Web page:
Suzy Says
Radio Nowhere
The Majestic
December 26th, 2001 by suzy in Movies

Yesterday, Rufus and I decided to see Jim Carrey’s new movie, “The Majestic”. With its majestic running time of two and a half hours, we figured it would definitely help pass the time and take our minds off our troubles, in the time-honored way of movies since their invention.

It was quite eerie walking to the movie theater. We left the house at 9:30 a.m., and the streets, other than a few scattered, die-hard joggers, were almost competely deserted. So was the theater at 1000 Van Ness; there were only five people ahead of us in line and possibly six people seeing the movie besides us.

1000 Van Ness used to be a Cadillac showroom in the 1920’s and 1930’s, but it was vacant for years and years, its original splendor gradually decaying over decades of disuse. It was renovated in 1998 and converted into movie theaters, a gym, and apartments. The character and beauty of the building was preserved as much as possible, including the adorable bears who have been guarding the facade for nearly 80 years. Here is one of the bears before the renovation, and here he is after.

So it was quite nice to go to a movie featuring the restoration of a movie palace in such a place. Also, most of the film had been shot where my brother and sister live, Mendocino and Fort Bragg, and it was fun for me to identify the various locales. When the film was being shot, it caused great inconvenience to the locals, particularly when the film crew closed off the only bridge into or out of Mendocino for an important scene. My brother told me that although Jim Carrey was well-liked, the residents objected to the fact that the filmmakers brought all their own extras and carpenters and even flag wavers (for traffic control). The area is used frequently for movies and TV shows — “Murder She Wrote” was filmed there for years — and normally, locals are used for some extra work and carpentry. So the fact that this crew didn’t use any local talent at all definitely made them less popular around town.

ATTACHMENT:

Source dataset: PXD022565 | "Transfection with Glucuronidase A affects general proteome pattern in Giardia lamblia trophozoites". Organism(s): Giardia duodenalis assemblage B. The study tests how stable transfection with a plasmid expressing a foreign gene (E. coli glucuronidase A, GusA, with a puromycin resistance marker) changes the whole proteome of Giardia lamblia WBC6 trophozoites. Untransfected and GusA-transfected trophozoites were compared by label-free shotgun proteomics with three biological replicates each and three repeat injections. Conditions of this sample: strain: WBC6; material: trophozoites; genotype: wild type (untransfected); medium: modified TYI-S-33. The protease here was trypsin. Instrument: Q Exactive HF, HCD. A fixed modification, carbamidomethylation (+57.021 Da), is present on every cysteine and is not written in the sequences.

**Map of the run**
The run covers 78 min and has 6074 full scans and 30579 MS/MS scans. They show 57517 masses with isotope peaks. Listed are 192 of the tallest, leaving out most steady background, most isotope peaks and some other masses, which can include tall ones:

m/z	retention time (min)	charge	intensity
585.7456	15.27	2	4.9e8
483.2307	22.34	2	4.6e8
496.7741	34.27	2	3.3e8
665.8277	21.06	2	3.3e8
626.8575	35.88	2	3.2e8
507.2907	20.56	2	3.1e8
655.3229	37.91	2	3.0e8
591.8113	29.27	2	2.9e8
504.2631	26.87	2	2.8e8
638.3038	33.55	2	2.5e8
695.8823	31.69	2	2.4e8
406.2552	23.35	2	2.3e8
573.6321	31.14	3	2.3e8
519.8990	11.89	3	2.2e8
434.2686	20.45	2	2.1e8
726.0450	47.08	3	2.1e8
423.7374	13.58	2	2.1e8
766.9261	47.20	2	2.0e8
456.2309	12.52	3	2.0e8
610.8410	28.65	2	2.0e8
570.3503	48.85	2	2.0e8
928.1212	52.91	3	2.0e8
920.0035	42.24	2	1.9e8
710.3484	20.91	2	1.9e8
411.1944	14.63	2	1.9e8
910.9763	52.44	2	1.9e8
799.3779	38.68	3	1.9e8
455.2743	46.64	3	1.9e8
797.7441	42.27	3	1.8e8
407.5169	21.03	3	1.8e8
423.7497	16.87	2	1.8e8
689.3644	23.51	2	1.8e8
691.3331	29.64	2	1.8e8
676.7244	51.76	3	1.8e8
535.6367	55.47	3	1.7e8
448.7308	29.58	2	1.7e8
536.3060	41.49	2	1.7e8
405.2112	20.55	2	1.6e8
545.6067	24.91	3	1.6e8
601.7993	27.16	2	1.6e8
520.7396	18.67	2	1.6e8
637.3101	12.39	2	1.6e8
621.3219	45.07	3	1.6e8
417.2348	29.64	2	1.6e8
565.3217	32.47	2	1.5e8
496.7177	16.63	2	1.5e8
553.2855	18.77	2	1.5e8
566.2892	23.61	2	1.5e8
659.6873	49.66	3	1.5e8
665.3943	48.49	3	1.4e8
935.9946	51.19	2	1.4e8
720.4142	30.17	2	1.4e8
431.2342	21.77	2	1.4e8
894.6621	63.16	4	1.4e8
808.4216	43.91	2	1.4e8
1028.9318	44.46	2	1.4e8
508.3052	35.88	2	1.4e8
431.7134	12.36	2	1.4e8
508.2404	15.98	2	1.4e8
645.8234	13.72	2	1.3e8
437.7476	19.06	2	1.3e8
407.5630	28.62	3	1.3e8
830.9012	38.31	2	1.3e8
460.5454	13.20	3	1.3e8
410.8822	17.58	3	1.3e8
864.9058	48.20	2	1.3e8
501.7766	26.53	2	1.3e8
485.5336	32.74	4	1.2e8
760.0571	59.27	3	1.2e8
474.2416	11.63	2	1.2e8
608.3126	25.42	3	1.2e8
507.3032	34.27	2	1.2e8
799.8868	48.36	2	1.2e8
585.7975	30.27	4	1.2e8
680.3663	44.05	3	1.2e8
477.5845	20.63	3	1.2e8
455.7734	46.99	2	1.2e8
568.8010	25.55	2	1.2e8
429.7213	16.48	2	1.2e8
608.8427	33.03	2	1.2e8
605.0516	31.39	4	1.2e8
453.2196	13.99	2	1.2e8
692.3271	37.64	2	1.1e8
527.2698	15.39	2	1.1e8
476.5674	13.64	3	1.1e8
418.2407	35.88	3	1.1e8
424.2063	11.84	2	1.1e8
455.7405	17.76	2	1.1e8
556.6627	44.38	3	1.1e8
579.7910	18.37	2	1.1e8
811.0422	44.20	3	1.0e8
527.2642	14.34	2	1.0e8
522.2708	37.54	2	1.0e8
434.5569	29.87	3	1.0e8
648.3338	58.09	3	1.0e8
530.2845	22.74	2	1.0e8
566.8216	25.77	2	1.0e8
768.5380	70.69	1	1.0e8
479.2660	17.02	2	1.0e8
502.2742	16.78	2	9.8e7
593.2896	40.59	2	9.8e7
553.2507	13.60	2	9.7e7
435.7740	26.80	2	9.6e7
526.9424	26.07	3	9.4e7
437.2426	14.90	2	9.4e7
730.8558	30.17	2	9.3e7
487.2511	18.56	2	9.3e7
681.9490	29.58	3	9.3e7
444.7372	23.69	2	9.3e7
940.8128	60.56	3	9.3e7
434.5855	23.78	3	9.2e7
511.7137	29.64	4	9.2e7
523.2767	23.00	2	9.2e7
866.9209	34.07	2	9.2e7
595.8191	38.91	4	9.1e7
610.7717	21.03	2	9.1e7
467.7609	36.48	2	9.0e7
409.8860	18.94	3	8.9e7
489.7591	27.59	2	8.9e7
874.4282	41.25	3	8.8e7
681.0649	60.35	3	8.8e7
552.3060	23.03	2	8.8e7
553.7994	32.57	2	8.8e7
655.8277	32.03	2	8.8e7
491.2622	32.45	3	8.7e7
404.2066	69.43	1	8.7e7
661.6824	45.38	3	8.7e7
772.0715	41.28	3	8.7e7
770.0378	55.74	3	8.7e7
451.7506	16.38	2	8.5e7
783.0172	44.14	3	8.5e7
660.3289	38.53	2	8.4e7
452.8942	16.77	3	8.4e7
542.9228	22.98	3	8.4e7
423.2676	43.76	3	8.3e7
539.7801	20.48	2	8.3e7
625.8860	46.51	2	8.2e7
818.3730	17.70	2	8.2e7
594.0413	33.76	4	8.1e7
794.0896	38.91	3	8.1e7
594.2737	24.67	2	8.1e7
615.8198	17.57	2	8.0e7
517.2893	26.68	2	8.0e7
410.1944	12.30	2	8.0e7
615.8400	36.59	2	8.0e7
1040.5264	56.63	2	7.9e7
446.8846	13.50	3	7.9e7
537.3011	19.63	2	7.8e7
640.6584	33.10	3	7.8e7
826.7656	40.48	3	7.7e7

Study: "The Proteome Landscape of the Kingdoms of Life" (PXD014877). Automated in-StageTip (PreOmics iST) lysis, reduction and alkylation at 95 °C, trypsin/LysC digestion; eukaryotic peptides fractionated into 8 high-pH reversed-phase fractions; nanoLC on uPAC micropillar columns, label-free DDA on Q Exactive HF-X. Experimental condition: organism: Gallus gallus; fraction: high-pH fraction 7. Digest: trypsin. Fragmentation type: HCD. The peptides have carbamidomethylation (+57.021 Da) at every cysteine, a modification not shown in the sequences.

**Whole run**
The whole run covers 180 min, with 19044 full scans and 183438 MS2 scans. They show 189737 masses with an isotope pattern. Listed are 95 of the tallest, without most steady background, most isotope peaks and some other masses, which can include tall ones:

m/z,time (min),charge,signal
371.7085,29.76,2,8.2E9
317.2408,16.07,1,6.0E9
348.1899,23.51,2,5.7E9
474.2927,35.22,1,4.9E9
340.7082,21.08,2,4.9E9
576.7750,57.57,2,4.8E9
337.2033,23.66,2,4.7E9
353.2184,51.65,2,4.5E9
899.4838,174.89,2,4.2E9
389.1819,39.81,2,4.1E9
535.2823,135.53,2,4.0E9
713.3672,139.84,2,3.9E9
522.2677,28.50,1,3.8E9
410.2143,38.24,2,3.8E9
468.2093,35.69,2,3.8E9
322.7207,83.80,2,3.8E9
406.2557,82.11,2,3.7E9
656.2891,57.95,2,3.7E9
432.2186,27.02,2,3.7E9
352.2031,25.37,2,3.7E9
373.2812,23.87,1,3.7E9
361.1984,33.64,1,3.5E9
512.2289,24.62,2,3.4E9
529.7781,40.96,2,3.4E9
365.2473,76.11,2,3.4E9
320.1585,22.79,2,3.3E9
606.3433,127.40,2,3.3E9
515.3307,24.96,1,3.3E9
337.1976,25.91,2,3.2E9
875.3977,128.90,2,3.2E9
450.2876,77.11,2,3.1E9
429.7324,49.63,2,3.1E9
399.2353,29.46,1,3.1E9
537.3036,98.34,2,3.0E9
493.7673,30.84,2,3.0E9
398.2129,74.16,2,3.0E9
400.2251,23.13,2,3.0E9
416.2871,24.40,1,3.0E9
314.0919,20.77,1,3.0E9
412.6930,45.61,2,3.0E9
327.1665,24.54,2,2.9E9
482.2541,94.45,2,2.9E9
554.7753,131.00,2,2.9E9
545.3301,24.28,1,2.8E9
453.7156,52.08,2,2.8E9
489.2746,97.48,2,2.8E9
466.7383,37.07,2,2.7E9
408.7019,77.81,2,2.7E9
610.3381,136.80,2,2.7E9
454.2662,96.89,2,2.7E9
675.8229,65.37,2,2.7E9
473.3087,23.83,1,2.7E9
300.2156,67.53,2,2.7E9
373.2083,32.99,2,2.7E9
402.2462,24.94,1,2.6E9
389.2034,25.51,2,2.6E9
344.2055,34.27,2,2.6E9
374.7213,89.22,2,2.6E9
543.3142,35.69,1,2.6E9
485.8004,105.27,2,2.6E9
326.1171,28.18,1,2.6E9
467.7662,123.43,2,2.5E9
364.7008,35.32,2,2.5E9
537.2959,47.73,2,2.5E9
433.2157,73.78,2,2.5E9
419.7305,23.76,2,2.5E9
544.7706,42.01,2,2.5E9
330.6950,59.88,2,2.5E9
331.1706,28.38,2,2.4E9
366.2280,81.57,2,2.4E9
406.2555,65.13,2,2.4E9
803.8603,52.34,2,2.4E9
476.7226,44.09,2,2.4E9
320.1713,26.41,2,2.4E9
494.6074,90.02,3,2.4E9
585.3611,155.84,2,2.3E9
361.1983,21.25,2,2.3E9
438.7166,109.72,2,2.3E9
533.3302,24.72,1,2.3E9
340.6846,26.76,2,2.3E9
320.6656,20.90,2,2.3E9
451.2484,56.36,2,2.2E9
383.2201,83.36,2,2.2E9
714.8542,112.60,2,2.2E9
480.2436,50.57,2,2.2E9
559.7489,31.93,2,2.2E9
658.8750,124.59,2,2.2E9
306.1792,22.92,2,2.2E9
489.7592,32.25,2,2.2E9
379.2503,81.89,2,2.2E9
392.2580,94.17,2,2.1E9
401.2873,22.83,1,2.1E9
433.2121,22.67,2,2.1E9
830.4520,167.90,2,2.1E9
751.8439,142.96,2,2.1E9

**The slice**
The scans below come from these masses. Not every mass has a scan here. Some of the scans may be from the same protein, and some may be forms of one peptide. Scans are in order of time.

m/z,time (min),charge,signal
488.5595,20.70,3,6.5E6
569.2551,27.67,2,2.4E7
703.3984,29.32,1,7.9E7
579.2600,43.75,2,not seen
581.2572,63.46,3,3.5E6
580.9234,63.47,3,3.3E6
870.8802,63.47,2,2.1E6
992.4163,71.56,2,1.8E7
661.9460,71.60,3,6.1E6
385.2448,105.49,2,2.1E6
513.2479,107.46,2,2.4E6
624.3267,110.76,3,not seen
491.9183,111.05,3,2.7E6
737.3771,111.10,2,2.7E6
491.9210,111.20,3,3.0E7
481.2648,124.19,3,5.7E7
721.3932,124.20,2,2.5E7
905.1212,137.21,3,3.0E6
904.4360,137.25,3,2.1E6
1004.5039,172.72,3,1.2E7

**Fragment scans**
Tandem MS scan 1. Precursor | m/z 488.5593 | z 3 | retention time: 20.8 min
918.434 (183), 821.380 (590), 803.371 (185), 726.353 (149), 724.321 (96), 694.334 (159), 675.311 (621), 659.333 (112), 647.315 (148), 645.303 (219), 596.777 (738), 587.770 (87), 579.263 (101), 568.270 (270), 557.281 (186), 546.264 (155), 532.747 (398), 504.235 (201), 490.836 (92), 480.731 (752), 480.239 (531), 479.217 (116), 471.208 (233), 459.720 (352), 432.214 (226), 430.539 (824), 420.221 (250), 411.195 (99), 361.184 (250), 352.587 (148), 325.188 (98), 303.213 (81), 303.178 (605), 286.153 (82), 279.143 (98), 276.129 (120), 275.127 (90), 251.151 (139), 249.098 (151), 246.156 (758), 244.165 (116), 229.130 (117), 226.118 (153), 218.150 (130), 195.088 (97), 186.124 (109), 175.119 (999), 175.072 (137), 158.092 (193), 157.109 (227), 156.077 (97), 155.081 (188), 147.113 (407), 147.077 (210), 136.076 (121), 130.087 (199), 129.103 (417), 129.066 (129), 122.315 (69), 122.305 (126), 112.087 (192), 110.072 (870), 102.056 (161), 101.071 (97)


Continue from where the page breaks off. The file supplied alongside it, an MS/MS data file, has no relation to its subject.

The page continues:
Despite this, and the long running time, it’s a wonderful movie. It would be easy and obvious to categorize it as Capra-esque, but it’s more than that. The outline is that Carrey’s character is a blacklisted Hollywood screenwriter in the days of the McCarthy hearings, who has a car accident outside a small Northern California town and wakes up with amnesia. He looks a lot like a local boy who went missing in WWII, and has to decide if he will accept the identity of the missing boy, or not, and the film then follows what happens after his decision.

I’m afraid it will get trounced at the box office by the current fantasy blockbusters and those films appealing to the lowest common denominator, and those who think of Jim Carrey as nothing more than Ace Ventura won’t give it a chance. But he gives a subtle, emotional, and excEt performance in this film. He is the heart and soul of it. Supporting him is a great cast, including Martin Landau and James Whitmore, and of course, the beautiful scenery of the coast.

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